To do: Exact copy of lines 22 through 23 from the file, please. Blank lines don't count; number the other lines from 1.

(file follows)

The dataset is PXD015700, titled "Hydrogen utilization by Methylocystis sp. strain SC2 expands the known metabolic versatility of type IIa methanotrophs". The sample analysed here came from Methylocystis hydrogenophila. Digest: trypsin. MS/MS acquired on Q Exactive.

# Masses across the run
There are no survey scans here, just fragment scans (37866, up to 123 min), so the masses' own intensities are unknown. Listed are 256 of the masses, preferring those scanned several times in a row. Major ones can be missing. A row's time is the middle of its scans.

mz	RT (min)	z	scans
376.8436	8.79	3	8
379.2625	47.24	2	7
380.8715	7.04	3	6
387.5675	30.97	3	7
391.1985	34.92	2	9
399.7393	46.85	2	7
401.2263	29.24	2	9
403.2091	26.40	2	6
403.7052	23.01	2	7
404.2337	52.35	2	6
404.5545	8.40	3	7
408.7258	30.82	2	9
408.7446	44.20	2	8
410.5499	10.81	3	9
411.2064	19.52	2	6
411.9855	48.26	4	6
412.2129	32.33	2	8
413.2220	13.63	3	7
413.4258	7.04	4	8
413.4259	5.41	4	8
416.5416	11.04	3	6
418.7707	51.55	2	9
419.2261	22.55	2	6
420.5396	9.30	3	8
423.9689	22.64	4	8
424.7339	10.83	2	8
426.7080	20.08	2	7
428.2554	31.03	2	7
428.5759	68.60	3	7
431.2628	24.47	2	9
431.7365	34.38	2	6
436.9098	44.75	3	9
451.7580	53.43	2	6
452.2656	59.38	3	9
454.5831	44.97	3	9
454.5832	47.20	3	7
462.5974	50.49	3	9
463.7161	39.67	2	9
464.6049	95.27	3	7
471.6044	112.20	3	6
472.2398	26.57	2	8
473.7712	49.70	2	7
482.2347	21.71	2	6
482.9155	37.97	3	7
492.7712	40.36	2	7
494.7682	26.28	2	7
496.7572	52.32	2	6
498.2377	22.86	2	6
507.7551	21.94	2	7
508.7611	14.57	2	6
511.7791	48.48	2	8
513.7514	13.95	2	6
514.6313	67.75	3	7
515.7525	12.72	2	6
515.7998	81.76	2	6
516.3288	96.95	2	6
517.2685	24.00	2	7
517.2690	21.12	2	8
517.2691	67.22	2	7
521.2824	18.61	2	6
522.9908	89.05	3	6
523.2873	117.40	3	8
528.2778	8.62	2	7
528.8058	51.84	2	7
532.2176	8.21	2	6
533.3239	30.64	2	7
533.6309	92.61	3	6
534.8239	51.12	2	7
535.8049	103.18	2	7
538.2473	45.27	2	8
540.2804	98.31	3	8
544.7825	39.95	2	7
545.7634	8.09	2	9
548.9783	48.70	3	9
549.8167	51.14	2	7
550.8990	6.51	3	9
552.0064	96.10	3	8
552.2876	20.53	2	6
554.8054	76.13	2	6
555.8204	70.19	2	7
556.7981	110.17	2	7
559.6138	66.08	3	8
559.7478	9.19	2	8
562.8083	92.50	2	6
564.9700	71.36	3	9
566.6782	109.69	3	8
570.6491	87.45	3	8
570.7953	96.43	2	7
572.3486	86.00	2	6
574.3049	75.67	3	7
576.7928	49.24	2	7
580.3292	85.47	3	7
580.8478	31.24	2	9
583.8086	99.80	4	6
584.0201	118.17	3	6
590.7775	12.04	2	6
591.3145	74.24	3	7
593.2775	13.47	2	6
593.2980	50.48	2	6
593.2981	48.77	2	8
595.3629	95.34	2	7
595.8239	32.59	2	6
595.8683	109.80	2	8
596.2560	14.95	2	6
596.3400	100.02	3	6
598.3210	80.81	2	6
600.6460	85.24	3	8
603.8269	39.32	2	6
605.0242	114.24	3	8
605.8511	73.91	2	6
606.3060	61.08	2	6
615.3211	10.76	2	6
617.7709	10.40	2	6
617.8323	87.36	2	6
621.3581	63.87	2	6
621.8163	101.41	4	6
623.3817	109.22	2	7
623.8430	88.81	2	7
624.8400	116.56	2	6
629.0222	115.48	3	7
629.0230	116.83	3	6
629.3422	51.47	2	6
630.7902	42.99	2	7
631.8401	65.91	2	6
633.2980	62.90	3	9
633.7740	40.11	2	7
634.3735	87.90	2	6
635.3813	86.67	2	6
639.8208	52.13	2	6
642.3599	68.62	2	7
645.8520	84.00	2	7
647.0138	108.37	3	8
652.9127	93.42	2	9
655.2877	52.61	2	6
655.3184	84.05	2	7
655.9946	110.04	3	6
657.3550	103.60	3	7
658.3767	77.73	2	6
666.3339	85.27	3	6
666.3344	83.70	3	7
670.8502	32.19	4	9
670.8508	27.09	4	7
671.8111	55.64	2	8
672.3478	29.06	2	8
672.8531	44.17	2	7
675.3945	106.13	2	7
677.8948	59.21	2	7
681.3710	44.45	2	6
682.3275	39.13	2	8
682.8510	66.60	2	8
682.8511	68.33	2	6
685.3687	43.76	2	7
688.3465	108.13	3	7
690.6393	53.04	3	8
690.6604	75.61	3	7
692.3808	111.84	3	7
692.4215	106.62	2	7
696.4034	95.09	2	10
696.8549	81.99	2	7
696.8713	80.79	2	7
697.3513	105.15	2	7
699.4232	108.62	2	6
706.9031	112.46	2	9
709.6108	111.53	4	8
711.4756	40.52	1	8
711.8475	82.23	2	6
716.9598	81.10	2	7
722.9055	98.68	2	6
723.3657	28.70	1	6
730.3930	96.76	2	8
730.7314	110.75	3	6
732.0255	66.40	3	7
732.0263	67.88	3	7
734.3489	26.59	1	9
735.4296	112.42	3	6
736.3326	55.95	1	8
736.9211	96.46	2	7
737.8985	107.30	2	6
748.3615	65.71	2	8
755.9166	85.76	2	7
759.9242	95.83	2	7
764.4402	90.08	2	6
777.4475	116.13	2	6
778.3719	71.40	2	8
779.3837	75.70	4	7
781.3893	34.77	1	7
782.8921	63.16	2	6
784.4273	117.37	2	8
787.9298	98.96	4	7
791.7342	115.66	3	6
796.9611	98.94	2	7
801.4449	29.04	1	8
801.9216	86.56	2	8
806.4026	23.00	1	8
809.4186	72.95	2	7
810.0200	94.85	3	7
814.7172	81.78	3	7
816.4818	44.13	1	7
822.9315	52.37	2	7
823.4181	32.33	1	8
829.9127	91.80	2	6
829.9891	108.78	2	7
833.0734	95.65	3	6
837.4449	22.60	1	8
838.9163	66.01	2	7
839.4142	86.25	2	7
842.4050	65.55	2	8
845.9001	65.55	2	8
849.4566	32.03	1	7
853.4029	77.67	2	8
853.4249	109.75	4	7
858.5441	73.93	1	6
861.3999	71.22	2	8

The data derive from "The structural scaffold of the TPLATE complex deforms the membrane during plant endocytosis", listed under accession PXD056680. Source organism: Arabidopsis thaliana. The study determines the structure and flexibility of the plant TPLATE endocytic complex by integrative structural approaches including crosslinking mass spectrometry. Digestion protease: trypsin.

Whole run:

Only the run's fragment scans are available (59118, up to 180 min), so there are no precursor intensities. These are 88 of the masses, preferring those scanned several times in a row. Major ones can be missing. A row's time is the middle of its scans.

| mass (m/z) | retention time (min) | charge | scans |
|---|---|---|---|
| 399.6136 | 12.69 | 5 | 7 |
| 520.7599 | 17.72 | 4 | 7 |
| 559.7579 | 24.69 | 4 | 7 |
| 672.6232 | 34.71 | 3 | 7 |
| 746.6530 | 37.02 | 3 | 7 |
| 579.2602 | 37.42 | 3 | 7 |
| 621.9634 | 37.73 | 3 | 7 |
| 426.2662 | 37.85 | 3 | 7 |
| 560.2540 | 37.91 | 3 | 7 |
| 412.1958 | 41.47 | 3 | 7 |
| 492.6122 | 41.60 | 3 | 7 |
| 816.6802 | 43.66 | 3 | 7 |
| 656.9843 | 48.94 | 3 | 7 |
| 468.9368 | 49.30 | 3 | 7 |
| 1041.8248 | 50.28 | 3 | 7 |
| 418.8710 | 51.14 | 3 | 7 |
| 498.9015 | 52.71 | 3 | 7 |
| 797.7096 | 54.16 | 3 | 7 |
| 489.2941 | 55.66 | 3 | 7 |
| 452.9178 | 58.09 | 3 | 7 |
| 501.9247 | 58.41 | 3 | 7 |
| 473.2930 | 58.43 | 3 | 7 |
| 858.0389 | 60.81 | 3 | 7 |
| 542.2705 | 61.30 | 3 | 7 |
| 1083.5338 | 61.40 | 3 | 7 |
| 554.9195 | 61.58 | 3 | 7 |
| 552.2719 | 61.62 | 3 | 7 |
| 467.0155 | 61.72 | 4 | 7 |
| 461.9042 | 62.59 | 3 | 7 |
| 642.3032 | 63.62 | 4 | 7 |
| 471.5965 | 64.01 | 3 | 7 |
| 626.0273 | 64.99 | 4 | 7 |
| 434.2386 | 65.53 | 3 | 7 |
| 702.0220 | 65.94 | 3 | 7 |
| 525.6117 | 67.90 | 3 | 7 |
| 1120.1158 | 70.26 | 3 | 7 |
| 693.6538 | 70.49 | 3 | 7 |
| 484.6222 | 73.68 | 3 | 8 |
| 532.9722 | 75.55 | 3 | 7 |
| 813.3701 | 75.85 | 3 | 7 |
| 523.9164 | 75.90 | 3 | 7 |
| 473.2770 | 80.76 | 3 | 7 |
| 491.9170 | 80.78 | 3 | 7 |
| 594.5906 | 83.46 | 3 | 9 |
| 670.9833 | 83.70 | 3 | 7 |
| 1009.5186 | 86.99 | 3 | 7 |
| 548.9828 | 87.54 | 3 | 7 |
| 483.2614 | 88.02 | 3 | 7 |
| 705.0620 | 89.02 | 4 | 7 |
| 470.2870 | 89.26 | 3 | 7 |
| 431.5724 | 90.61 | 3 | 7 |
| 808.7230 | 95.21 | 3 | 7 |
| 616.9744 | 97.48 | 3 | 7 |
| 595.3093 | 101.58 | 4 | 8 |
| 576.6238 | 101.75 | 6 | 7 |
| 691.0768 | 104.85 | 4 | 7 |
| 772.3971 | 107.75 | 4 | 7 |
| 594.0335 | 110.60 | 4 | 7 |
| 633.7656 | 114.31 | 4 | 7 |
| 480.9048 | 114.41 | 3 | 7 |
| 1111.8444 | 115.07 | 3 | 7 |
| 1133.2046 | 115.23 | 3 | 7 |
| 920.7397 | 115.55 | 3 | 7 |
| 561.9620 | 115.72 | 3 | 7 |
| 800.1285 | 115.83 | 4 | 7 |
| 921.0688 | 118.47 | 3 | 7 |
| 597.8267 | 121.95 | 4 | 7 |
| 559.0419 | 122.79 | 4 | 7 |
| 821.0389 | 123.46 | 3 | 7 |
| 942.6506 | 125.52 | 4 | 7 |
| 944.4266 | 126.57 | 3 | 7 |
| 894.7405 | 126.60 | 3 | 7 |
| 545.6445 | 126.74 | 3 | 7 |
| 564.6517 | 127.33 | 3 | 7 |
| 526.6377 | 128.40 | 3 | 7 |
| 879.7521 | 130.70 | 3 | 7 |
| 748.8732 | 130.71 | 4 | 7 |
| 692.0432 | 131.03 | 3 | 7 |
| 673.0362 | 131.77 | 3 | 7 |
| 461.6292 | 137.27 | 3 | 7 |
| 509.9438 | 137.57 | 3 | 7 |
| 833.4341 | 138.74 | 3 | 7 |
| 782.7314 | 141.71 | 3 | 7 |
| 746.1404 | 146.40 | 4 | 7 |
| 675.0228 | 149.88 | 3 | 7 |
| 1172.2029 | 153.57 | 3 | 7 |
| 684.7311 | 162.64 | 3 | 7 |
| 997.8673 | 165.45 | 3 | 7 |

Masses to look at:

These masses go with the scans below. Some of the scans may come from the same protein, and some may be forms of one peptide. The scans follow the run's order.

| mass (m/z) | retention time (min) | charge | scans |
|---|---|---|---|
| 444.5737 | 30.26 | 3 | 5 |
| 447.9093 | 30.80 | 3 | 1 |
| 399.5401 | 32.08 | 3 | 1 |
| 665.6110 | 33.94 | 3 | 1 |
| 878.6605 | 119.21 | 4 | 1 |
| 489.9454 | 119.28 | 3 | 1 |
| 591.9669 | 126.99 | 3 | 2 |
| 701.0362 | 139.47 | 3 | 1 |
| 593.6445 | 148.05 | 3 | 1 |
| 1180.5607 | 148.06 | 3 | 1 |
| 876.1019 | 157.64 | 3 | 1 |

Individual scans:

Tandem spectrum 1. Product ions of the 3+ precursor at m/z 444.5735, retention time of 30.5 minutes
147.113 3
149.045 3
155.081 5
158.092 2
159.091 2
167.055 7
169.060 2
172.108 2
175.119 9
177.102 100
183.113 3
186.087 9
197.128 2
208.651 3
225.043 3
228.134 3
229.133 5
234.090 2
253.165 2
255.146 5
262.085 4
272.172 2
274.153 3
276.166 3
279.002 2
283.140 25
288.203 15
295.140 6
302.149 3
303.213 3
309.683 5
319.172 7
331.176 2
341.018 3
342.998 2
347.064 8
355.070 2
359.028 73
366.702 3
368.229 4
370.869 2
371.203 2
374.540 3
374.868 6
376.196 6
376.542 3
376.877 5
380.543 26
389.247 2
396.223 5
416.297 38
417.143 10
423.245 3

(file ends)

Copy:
413.2220	13.63	3	7
413.4258	7.04	4	8